At one time, probably around the 1760s, “Soldier’s Joy” was a very popular hornpipe in Ulster, and was often just called “The Clap Dance” because the dance involved turning and clapping hands with another person in the dance – which is fine when the dance is slow and everyone is sober, but can become problematic otherwise. It was first printed in Henry Beck’s Flute Book (1786), and by that time was popular on both sides of the Atlantic. It is now mostly played in sessions in Europe and in the States. In Norse-speaking countries it is called an “Engelska” (that is, an a dance tune from England), while in Estonia it’s called an “‘Ingliska” (that is, an a dance tune from England). In the States it has emigrated to Old-Time and Bluegrass sessions and, like people who do this, it has been somewhat changed in the process. If fact, if you search the U.S. Library of Congress “American Memory” webpage, you’ll find that it is also in Fiddle Tunes of the Old Frontier: The Henry Reed Collection, and read that the tune “is one of the oldest and most widely distributed tunes in the English-speaking world” (which I assume is including its variations). Though it’s a very popular Old-Time Fiddle tune, it is not particularly well-liked in Ireland anymore because (1) it’s either an English tune or a Scottish tune, but certainly not an Irish one, (2) it’s an old country-dance tune – what Aussie’s would call a “daggy tune,” (3) the melody is just too simple when played slow, and (4) it’s not a reel or a jig ;). Some people in Irish sessions will play it fast, and so make it into a reel, while others will play it slowly when someone else starts it, but will wag their heads back and forth mockingly as they play it. Not me though.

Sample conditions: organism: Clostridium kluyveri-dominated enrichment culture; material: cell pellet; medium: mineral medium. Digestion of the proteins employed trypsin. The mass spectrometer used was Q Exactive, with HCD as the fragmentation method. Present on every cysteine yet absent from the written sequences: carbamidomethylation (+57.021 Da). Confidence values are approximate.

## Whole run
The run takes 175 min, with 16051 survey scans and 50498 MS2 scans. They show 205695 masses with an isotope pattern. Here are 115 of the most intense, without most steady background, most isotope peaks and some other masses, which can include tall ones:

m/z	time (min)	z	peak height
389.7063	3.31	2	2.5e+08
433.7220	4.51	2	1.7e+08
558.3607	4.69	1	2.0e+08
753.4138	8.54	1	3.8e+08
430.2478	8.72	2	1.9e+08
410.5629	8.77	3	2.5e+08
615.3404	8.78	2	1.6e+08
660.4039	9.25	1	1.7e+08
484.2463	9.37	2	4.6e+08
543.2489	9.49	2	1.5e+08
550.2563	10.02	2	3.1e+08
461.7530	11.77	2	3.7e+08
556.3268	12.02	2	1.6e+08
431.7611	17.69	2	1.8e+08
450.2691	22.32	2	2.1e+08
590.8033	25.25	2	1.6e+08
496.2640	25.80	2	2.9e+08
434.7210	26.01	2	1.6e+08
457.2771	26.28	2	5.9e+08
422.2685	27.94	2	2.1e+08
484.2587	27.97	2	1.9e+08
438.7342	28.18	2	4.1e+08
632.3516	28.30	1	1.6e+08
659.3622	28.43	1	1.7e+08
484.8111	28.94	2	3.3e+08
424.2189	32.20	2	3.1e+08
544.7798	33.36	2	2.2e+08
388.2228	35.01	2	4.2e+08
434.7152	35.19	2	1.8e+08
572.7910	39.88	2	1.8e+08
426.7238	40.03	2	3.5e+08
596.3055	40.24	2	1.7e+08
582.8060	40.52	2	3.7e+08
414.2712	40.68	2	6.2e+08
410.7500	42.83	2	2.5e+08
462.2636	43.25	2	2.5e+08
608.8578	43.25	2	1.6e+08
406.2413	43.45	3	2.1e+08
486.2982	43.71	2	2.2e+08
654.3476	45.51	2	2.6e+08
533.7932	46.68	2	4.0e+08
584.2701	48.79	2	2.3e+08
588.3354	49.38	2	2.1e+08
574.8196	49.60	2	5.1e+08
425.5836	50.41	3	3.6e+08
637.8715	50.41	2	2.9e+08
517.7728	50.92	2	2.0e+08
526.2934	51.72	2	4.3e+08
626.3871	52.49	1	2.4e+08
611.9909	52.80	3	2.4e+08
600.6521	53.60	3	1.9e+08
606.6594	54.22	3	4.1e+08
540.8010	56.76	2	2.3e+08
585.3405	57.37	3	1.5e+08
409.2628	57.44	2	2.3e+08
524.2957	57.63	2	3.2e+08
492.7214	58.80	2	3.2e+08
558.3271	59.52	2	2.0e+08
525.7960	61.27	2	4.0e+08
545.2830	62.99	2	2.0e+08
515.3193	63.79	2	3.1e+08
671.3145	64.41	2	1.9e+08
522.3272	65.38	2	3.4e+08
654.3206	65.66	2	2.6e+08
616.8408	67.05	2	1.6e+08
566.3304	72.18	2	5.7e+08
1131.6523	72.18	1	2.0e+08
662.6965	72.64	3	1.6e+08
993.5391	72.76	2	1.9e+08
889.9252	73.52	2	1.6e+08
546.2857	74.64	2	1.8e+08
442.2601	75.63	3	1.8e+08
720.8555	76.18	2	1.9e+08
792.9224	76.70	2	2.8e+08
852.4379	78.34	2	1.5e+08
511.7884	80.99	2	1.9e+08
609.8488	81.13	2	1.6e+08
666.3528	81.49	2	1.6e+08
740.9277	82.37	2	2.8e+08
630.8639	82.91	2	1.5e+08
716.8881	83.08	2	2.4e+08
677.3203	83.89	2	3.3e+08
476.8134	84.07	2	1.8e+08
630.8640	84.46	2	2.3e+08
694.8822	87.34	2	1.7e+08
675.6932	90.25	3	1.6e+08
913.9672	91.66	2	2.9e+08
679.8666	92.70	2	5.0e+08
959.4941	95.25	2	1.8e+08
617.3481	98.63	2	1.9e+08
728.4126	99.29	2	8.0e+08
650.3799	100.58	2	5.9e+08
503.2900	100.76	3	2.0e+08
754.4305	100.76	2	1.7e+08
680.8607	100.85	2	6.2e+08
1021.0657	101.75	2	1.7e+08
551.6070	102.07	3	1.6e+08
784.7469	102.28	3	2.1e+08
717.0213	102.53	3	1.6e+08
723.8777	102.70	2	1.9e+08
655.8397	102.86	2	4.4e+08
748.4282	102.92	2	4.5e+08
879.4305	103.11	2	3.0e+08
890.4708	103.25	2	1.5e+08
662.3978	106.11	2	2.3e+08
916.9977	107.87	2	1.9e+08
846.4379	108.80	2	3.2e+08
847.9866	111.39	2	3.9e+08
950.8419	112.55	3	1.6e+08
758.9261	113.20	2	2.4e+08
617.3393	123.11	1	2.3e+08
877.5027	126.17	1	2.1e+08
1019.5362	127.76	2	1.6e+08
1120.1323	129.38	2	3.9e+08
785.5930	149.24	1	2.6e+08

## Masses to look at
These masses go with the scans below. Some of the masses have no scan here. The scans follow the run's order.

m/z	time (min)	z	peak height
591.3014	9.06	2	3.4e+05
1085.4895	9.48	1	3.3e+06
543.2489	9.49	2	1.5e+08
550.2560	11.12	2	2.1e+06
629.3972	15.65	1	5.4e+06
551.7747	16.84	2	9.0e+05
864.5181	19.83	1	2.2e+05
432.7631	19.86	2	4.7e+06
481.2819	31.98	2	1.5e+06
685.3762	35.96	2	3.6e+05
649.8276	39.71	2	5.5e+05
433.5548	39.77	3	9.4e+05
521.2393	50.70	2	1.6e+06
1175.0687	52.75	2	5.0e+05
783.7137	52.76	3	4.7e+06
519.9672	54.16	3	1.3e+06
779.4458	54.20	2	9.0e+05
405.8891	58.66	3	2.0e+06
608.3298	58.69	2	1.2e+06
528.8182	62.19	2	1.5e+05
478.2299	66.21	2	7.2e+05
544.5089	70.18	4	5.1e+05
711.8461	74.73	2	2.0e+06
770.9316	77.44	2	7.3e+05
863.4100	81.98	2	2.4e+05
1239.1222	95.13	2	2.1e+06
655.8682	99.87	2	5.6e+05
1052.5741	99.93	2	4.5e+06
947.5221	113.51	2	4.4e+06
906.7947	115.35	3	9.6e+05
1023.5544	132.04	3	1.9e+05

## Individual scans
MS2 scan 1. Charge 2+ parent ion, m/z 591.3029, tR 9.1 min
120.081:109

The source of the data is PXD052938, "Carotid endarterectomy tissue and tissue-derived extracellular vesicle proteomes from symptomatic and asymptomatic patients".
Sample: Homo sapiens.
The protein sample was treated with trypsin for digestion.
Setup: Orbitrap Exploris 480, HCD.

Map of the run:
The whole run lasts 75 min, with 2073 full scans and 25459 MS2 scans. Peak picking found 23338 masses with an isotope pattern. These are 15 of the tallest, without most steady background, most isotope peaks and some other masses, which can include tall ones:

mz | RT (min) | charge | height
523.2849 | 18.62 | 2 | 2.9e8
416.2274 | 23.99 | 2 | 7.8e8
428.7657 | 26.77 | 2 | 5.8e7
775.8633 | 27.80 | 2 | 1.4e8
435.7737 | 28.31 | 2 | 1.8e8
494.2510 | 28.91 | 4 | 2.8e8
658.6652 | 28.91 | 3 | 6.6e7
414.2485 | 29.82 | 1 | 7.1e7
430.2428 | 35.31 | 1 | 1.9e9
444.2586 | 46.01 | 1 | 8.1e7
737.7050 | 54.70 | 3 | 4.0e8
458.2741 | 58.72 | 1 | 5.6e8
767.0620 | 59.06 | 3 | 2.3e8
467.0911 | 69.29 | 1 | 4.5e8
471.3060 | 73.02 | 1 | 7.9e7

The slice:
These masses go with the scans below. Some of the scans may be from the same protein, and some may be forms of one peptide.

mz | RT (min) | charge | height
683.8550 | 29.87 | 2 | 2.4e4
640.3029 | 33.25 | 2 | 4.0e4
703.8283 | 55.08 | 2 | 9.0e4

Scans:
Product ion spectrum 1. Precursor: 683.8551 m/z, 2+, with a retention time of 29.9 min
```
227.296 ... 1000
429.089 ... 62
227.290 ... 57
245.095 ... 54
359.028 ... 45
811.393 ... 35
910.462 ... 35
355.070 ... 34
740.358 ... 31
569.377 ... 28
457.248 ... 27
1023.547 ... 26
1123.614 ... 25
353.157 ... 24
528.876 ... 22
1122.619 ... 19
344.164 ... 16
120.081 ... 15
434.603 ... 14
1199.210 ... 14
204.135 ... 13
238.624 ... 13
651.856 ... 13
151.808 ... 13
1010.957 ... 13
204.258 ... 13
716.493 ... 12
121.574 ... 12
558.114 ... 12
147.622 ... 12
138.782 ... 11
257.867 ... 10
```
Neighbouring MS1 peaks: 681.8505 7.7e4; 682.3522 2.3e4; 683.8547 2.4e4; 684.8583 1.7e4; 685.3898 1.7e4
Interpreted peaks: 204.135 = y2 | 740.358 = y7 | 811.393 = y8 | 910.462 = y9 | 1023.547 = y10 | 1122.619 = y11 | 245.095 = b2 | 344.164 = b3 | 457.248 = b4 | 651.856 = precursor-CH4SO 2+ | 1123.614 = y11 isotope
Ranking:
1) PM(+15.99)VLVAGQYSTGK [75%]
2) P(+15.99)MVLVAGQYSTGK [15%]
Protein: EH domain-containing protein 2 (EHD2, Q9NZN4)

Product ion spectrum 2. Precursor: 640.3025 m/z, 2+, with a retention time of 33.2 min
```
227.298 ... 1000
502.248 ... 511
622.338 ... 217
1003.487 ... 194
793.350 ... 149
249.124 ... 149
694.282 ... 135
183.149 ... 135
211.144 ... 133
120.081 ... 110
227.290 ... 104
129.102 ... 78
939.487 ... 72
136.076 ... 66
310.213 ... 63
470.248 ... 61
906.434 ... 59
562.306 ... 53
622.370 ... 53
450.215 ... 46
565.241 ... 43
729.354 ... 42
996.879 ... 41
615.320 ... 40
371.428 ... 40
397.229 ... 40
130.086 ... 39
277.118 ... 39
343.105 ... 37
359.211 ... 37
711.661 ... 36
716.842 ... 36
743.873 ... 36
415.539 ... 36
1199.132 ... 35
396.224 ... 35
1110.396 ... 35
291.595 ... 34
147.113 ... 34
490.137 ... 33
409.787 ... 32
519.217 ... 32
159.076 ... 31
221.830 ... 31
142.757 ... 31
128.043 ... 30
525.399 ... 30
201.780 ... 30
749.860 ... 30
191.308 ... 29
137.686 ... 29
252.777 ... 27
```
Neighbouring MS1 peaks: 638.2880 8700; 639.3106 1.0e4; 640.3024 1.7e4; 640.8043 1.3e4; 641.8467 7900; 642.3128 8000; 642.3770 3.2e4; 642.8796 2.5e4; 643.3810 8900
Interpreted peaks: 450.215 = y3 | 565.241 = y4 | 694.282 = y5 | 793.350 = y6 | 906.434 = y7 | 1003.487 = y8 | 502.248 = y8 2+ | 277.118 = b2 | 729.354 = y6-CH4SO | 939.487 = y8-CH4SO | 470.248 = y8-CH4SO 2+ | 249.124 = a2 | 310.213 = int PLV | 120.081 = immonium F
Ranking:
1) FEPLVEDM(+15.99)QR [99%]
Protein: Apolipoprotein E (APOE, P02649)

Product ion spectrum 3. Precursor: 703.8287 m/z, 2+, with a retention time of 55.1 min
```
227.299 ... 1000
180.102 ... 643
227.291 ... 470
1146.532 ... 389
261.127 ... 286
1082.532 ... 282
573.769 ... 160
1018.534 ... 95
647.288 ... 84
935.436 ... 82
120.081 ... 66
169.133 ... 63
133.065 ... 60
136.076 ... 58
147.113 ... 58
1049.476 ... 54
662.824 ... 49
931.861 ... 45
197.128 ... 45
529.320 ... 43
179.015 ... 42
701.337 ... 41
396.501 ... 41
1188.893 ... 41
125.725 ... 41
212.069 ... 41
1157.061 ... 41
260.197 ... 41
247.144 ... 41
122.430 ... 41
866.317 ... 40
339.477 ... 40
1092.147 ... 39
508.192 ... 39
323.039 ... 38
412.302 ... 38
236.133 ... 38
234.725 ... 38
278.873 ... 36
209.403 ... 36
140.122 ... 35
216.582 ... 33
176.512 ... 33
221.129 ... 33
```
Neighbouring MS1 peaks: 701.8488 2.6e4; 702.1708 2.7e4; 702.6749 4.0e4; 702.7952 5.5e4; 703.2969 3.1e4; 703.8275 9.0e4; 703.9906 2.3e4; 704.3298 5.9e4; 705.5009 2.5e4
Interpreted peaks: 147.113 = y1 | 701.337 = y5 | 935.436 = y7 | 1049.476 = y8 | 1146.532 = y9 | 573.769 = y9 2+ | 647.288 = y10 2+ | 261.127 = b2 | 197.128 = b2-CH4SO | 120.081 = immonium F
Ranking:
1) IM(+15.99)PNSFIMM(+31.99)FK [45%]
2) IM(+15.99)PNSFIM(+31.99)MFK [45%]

For the ABC click Soldier’s Joy
Soldier’s Joy, slow tempo